Fascicularia Bromeliad Species, Crimson Bromeliad

Fascicularia bicolor

Family: Bromeliaceae (bro-mee-lee-AY-see-ee) (Info)
Genus: Fascicularia (fas-sik-yoo-LAR-ee-uh) (Info)
Species: bicolor (BY-kul-ur) (Info)
Synonym:Billbergia bicolor
Synonym:Bromelia bicolor
Synonym:Rhodostachys bicolor


Alpines and Rock Gardens

Water Requirements:

Drought-tolerant; suitable for xeriscaping

Sun Exposure:

Unknown - Tell us


Unknown - Tell us

Foliage Color:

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18-24 in. (45-60 cm)


Unknown - Tell us


USDA Zone 8b: to -9.4 C (15 F)

USDA Zone 9a: to -6.6 C (20 F)

USDA Zone 9b: to -3.8 C (25 F)

USDA Zone 10a: to -1.1 C (30 F)

USDA Zone 10b: to 1.7 C (35 F)

Where to Grow:

Unknown - Tell us


Plant has spines or sharp edges; use extreme caution when handling

Bloom Color:

Light Blue

Bloom Characteristics:

Unknown - Tell us

Bloom Size:

Unknown - Tell us

Bloom Time:

Unknown - Tell us

Other details:

Unknown - Tell us

Soil pH requirements:

Unknown - Tell us

Patent Information:


Propagation Methods:

Unknown - Tell us

Seed Collecting:

Unknown - Tell us


This plant is said to grow outdoors in the following regions:

Point Roberts, Washington

Gardeners' Notes:


On Mar 3, 2016, DaylilySLP from Dearborn Heights, MI (Zone 6a) wrote:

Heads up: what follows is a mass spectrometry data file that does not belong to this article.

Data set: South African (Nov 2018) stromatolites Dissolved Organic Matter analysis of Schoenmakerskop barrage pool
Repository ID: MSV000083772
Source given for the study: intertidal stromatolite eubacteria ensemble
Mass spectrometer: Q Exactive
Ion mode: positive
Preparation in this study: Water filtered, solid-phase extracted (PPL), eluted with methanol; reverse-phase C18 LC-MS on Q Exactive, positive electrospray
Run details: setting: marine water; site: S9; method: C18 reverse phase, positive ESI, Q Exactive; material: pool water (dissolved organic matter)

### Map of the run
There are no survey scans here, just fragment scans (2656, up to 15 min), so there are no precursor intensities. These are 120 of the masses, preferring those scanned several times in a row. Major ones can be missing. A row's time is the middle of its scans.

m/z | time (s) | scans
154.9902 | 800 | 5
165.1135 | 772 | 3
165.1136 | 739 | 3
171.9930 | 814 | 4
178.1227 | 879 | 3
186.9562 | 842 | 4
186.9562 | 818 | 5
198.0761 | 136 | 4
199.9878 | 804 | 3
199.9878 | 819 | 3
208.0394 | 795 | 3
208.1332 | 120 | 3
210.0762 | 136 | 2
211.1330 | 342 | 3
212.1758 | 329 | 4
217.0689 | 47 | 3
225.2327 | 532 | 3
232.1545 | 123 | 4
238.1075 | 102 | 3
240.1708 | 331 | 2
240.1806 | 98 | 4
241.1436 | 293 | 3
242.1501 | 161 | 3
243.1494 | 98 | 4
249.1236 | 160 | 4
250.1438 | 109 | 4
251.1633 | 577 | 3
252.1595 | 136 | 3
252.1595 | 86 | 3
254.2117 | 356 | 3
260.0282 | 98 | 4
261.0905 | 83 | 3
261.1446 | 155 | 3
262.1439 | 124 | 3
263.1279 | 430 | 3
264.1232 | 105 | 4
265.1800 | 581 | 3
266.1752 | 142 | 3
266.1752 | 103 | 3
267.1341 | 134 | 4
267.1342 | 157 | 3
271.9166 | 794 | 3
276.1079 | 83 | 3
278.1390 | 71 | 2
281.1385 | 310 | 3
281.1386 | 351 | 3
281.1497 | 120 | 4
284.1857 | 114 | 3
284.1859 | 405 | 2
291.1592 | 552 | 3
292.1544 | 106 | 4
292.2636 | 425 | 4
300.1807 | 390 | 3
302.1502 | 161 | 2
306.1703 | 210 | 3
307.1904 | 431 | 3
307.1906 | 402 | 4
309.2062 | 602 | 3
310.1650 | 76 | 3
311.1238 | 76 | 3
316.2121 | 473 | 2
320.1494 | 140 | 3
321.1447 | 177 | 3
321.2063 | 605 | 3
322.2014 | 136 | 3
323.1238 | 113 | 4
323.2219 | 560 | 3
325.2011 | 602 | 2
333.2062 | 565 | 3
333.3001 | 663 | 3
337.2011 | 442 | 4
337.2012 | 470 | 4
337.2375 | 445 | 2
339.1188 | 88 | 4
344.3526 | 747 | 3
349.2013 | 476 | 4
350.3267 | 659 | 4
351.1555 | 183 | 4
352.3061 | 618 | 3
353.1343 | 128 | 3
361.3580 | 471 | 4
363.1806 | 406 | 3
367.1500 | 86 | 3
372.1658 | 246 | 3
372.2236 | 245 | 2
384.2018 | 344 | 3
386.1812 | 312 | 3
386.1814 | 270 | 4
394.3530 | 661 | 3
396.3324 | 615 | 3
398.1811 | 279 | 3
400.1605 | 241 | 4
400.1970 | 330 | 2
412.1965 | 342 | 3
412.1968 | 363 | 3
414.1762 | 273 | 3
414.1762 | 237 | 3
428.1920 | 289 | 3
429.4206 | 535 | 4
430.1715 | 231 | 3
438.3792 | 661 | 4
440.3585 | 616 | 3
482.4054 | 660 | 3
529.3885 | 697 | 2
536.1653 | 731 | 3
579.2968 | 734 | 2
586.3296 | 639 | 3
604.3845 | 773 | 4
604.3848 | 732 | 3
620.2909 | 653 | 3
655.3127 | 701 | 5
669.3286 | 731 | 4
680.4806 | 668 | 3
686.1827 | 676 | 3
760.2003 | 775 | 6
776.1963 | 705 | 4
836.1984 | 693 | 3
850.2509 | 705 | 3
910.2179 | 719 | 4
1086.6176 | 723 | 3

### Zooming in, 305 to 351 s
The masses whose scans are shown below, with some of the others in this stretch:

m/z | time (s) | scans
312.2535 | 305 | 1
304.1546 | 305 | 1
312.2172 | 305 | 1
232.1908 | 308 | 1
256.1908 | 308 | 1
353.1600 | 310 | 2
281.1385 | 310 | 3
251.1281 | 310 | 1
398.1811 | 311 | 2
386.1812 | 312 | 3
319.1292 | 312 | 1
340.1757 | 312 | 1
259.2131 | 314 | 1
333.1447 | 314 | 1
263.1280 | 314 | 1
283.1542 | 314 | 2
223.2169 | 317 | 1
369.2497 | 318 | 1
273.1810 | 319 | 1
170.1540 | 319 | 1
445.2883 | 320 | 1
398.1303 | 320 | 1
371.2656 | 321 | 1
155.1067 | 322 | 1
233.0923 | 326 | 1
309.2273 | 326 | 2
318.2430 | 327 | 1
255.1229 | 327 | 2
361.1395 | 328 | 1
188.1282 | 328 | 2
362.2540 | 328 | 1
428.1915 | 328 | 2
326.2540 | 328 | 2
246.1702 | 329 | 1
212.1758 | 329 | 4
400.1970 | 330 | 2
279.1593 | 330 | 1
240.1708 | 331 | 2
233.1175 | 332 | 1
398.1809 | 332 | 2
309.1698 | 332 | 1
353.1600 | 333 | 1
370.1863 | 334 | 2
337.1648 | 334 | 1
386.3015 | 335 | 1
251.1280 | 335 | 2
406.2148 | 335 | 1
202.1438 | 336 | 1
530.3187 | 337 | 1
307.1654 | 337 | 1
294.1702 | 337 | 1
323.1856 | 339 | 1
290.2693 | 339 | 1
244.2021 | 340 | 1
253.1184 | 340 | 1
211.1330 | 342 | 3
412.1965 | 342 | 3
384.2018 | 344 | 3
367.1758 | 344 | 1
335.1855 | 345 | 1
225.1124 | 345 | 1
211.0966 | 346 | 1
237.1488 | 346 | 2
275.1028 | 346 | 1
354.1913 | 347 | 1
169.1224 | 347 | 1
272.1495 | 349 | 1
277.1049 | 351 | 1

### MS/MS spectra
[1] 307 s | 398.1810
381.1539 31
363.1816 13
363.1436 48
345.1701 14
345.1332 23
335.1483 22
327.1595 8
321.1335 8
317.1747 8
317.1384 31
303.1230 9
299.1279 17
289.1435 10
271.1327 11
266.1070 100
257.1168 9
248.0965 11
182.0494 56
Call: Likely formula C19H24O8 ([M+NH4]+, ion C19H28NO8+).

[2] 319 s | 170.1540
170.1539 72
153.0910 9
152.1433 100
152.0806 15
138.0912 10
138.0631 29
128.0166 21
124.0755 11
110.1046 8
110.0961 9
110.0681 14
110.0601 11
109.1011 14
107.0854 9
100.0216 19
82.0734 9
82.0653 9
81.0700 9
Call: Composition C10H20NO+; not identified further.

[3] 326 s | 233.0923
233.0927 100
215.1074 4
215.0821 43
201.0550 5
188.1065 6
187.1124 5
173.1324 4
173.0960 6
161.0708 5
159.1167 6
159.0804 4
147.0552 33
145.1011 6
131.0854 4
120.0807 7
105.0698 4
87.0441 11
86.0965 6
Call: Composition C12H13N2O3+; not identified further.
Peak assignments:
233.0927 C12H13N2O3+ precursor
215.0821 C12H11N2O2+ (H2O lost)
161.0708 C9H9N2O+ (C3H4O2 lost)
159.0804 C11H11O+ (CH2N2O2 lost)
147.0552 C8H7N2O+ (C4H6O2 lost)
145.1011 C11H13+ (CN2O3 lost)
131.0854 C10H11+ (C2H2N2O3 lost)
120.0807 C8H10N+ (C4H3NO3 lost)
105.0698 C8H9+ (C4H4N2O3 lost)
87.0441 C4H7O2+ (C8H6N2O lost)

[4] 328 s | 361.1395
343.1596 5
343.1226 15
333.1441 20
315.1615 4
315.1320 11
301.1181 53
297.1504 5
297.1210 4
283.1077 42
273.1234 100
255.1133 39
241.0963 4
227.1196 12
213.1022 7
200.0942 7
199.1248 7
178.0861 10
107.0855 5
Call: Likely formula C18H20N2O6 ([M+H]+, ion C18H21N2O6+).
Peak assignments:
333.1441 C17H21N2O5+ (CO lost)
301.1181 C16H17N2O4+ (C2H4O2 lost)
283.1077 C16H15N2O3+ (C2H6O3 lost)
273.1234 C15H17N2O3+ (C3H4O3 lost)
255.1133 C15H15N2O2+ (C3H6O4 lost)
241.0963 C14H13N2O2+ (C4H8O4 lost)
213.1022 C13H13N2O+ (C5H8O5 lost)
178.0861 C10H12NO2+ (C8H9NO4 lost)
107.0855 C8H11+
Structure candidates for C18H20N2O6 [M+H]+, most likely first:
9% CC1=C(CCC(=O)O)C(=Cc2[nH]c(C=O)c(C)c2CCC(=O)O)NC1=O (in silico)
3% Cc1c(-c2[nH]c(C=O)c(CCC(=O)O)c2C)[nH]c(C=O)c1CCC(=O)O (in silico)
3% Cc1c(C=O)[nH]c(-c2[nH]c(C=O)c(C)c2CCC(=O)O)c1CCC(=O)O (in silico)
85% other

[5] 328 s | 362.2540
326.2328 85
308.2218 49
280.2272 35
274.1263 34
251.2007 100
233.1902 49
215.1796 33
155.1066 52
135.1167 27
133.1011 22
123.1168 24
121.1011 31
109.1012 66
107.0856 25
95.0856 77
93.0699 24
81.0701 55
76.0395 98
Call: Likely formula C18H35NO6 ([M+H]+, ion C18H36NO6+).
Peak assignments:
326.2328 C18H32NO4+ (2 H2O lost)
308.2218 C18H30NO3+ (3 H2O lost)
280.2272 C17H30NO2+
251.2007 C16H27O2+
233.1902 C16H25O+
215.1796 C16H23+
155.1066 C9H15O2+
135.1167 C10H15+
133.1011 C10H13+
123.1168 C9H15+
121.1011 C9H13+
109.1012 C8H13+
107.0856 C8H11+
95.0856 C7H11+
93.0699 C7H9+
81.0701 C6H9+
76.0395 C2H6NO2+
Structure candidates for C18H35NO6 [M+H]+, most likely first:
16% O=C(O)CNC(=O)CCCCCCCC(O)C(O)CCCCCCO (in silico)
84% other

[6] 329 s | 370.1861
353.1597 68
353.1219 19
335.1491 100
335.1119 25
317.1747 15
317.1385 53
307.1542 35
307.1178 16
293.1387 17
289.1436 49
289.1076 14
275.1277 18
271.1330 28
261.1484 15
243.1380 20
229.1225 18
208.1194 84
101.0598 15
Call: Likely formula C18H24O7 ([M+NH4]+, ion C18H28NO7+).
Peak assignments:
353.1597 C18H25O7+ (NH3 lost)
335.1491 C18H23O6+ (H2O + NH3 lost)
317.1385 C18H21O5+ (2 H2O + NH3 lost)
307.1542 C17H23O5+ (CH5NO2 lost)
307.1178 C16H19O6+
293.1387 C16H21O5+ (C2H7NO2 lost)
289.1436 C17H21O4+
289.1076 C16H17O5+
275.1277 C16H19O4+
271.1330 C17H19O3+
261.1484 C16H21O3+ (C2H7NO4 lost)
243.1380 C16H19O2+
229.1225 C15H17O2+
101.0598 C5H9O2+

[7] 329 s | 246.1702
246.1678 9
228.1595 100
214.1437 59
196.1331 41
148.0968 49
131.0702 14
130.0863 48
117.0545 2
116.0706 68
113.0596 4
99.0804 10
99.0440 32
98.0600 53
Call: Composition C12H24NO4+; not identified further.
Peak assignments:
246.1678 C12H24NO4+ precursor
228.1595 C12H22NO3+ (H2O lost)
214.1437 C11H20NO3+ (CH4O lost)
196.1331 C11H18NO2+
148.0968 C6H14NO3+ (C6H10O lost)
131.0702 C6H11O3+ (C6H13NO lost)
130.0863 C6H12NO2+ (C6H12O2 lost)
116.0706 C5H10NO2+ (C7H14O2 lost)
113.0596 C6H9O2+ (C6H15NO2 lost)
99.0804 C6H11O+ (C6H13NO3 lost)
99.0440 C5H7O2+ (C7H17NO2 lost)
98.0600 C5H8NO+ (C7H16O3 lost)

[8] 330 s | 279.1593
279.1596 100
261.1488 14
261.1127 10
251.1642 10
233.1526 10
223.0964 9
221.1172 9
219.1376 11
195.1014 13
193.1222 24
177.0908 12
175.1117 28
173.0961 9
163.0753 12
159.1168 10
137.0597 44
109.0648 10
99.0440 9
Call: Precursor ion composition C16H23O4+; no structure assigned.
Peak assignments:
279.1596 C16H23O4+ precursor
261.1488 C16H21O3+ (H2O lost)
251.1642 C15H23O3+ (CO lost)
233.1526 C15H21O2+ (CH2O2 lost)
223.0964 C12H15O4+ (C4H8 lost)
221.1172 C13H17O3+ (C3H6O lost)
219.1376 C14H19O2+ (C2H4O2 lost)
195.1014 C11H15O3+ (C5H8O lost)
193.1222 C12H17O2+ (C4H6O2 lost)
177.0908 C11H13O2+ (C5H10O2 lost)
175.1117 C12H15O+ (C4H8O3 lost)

More synonyms:
Fascicularia micrantha
Fascicularia parviflora
Hechtia joinvillei
Rhodostachys albobracteata
Rhodostachys bicolor
Rhodostachys joinvillei
Rhodostachys micrantha


On Dec 3, 2015, exoticus from Aarau, zone 7b,
Switzerland wrote:

Never thought that a bromeliad will grow happily outdoors im my garden (zone 7b Switzerland). Leaf damage occur with temperature below 14F (-10C) or lower, but if you plant it in the ground (well drained) it is easy to protect them from frost damage even in zone 7b or perhaps 7a. I just cover it with a pot (or with mulch) from November to March. It survived the last 10 winters with no (to minor) frost damage...


On Sep 16, 2010, RickLeekong from perth,
Australia wrote:

this is a really cool bromeliad, i have had it for about a year and it grows well in pretty much full to half sun here in Perth western Australia. it hasn't flowered yet, its nice and healthy plus it has started clumping recently, it should fill out quite nicely. i cant wait for those sky blue flowers against those red leaves.

Quite hard to get this one, but i didn't give up, i had to have one, and now i do.


On Dec 14, 2009, minoa65 from Vancouver, BC, BC (Zone 7a) wrote:

I purchased one of these plants in spring 2008 planting it on Salt Spring Island, British Columbia. It came through it's first winter, our worst winter in 40 years, -15 C (5F) in areas with no cover and subsequently one of the driest summers in 48 years and shows NO sign of damage. It has full sun and is planted in soil that is 50% gravel. The deer didn't touch it either. The University of British Columbia has a specimen that has been in their rock garden as long as I can remember, since 1994.